House of Commons photo

Crucial Fact

  • His favourite word was debate.

Last in Parliament November 2005, as Liberal MP for Glengarry—Prescott—Russell (Ontario)

Won his last election, in 2004, with 48% of the vote.

Statements in the House

Extension of Sitting Period June 23rd, 2005

The opposition thought that it could just delay and there would be no consequences. It does not work that way. I would ask the hon. member who is heckling across the way to listen to this. He might learn something, but then again maybe not.

Let us listen to what the opposition House leader said yesterday afternoon at roughly 15:45. He said:

--I think that I am not just speaking for the Conservative Party of Canada and our 98 members of Parliament. I think I could speak for all 308 members. I am sure they have events planned to which they have committed. Some might have been committed to some months ahead of time, expecting, before this extremely abnormal request on the part of the government, that the House would rise on schedule tomorrow night at midnight. That is not going to happen.

There are a whole bunch of things wrong with that, of course. First of all, if the opposition House leader knew for months, as he said, that there were a number of things for him to do after June 23, then why did he delay the legislation which would cause a delay in the adjournment of the House? Obviously he did not think those things through. He got to thinking about them seriously only when he figured out that he would not be going home on the day that he originally thought he would.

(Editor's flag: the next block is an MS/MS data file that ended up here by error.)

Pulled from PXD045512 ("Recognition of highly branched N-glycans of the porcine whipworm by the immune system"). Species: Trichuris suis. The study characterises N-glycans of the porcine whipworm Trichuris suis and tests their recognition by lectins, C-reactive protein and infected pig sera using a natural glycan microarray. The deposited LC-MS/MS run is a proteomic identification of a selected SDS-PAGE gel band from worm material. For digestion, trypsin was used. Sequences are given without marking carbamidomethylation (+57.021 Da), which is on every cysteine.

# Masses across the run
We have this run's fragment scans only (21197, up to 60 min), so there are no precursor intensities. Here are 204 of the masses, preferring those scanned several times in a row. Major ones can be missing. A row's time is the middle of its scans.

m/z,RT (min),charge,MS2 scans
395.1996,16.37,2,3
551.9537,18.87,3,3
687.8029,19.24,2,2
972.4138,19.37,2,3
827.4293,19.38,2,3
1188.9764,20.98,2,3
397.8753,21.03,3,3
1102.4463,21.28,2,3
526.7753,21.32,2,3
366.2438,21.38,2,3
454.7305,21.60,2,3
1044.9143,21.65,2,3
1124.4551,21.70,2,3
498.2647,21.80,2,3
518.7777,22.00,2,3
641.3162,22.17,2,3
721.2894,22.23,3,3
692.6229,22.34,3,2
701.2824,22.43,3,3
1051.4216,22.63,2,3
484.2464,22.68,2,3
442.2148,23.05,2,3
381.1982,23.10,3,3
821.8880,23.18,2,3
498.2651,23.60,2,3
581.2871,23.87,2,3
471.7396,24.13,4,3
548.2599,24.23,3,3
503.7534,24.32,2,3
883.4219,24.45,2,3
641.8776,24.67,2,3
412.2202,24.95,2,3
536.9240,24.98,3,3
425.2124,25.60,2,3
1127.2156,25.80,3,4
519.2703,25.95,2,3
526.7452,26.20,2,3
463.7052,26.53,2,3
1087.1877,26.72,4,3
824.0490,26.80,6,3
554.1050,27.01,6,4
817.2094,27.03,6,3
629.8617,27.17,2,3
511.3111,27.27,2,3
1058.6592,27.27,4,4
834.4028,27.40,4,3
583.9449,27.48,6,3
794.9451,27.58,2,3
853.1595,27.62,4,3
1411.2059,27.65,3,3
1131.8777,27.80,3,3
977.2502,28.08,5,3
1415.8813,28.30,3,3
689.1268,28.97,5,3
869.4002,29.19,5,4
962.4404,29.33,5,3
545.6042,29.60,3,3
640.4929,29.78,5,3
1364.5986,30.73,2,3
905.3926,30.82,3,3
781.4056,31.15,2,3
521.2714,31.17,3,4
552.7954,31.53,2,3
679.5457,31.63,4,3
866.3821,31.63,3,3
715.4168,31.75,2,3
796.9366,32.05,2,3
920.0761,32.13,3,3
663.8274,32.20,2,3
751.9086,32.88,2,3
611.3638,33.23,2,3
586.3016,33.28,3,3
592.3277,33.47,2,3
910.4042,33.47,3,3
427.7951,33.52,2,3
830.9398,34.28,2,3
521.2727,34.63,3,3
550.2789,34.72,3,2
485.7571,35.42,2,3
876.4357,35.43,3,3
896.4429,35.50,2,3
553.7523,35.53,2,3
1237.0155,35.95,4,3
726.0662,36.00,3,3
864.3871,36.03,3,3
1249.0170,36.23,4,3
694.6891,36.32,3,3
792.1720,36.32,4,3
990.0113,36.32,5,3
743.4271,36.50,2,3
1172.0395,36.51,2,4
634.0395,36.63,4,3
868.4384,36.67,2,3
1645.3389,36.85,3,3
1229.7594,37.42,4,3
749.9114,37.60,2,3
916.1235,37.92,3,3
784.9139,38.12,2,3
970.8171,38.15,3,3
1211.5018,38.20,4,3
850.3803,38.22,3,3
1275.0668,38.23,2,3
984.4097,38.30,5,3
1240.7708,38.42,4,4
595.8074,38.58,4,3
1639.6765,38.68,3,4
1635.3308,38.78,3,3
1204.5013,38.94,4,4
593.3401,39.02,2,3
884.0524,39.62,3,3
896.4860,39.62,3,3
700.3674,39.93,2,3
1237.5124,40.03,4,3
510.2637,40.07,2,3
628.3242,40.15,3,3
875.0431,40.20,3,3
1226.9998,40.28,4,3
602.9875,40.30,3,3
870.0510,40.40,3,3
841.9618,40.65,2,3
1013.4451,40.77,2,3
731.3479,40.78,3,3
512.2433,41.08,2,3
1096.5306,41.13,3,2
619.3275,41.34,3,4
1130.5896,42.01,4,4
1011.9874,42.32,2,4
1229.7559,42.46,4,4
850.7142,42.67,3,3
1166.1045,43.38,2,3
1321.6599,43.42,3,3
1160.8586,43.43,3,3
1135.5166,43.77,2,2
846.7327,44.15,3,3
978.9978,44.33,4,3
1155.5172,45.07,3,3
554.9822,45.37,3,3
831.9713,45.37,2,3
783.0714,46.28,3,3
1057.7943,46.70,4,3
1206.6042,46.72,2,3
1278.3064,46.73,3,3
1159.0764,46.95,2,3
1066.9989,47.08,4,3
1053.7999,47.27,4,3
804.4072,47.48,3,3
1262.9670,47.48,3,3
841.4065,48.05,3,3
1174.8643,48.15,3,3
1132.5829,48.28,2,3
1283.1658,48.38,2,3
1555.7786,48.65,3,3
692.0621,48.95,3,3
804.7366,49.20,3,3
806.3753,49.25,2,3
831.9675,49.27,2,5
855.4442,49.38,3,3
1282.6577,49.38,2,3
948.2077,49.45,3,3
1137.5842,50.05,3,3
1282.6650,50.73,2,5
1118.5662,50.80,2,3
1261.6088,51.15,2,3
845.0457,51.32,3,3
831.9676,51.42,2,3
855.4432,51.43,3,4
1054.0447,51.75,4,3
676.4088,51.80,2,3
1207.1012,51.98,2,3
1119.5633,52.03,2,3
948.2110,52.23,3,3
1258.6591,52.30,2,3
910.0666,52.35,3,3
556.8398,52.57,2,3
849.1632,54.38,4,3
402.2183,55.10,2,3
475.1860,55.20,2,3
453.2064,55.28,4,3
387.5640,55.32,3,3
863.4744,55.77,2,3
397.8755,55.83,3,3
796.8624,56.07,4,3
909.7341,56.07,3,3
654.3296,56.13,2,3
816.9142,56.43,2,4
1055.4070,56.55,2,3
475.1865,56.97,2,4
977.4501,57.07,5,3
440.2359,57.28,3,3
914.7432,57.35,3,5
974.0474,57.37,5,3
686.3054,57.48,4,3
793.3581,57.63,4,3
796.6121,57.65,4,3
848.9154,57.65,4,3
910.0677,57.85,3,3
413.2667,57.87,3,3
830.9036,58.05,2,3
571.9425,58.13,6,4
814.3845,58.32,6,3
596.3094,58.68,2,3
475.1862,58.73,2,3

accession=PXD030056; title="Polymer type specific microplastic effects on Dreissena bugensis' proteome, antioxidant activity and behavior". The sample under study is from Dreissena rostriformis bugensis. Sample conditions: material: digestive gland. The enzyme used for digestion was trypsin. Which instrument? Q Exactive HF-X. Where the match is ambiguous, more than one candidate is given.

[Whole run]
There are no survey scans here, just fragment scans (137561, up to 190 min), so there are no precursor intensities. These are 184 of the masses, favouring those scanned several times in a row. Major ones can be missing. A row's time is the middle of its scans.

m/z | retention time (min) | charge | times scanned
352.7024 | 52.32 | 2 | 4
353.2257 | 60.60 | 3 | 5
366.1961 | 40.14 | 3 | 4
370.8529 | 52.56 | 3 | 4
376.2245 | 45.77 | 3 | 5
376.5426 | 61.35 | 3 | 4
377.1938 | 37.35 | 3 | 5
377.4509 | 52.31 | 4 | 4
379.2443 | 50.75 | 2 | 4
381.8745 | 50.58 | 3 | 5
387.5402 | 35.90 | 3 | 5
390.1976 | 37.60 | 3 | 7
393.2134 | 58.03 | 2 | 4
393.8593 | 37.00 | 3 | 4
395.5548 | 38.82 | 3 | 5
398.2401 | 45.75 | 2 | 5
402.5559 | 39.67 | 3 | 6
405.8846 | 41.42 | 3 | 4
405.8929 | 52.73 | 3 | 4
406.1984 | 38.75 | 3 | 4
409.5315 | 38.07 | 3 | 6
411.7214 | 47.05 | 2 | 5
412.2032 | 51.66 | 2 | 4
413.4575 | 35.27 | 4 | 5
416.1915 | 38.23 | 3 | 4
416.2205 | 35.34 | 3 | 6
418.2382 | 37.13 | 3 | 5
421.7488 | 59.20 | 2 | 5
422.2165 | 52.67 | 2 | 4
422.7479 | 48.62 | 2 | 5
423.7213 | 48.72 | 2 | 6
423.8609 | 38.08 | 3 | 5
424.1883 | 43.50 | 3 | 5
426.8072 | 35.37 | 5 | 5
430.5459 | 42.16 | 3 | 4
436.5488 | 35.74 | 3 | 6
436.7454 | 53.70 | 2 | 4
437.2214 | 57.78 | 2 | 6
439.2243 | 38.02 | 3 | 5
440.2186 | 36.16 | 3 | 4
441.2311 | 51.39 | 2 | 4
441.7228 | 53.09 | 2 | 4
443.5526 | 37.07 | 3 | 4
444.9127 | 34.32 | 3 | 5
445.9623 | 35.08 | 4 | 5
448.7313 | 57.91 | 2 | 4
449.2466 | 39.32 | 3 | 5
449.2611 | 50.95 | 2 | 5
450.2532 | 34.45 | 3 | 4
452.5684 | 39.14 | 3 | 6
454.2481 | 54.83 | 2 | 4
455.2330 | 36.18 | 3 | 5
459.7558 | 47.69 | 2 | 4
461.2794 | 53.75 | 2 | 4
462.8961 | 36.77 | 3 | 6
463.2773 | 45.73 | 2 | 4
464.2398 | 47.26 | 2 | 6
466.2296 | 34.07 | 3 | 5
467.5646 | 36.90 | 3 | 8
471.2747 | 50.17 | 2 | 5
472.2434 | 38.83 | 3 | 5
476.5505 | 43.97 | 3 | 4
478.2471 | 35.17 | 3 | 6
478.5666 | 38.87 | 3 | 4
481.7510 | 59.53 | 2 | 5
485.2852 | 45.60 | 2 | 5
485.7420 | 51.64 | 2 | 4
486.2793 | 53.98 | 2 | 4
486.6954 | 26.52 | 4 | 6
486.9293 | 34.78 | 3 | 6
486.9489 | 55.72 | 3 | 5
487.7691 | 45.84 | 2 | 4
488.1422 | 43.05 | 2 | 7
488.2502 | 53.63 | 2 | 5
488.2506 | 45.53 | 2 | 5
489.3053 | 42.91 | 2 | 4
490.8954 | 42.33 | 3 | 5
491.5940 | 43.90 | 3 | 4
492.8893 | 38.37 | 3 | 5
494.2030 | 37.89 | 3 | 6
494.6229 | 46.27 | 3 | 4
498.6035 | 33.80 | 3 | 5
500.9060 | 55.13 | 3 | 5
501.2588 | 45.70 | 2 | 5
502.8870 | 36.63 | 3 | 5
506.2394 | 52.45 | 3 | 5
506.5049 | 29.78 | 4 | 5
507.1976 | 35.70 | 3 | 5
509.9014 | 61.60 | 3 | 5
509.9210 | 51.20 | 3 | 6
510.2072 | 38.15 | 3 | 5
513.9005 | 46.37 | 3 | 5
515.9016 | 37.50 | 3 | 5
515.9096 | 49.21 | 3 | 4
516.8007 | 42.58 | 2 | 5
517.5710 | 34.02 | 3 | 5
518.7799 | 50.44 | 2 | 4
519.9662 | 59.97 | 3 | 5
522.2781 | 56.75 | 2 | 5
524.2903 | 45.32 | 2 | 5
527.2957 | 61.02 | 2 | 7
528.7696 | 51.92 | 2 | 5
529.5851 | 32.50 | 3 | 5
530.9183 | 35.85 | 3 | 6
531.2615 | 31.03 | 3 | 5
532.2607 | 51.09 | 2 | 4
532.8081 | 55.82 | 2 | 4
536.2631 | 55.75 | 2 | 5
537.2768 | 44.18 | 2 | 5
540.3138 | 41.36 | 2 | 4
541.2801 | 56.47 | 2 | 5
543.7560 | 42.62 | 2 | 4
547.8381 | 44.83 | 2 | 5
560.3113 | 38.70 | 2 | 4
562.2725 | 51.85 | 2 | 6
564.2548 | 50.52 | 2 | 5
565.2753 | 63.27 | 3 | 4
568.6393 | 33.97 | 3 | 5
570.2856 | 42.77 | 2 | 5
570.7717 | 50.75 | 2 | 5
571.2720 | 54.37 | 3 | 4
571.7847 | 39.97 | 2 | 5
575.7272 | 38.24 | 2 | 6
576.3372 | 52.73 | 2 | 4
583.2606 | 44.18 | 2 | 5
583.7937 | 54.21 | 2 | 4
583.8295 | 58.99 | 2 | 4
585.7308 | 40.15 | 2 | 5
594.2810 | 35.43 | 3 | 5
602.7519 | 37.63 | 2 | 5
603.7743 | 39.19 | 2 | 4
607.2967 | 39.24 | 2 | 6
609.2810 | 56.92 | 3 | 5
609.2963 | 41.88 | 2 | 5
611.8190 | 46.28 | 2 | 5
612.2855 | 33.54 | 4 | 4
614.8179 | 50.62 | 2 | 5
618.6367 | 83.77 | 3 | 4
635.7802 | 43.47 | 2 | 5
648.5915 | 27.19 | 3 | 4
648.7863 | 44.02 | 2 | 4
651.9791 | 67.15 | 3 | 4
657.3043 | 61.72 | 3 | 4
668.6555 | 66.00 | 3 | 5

Here, we can see, there is a bit of mea culpa necessary on the part of the Conservatives for not having acted properly, for having misbehaved. That is what the Conservatives did. They misbehaved and now they do not want to pay the price. When you and I were children, Madam Speaker, and I know that in your case that was not long ago because you are so young, but when we were children and we misbehaved, we had to pay the price for it.

Members across the way have behaved for the last number of weeks in a totally irresponsible and childish manner and now they have to pay the price. They cannot go outside and play at recess. They cannot go home and play with their marbles. They will have to continue to work until the work is done, until the homework is complete, because those are the rules. The Conservatives have refused to play by the rules.

Let me continue. I am quoting the speech of the hon. opposition House leader. He said:

It might come as a bit of a surprise not only to yourself, Mr. Speaker, but to the viewing public, that in the almost 12 years I have been here the parties that I have represented have supported more government legislation than they have opposed, even though they have been opposition parties and that continues today.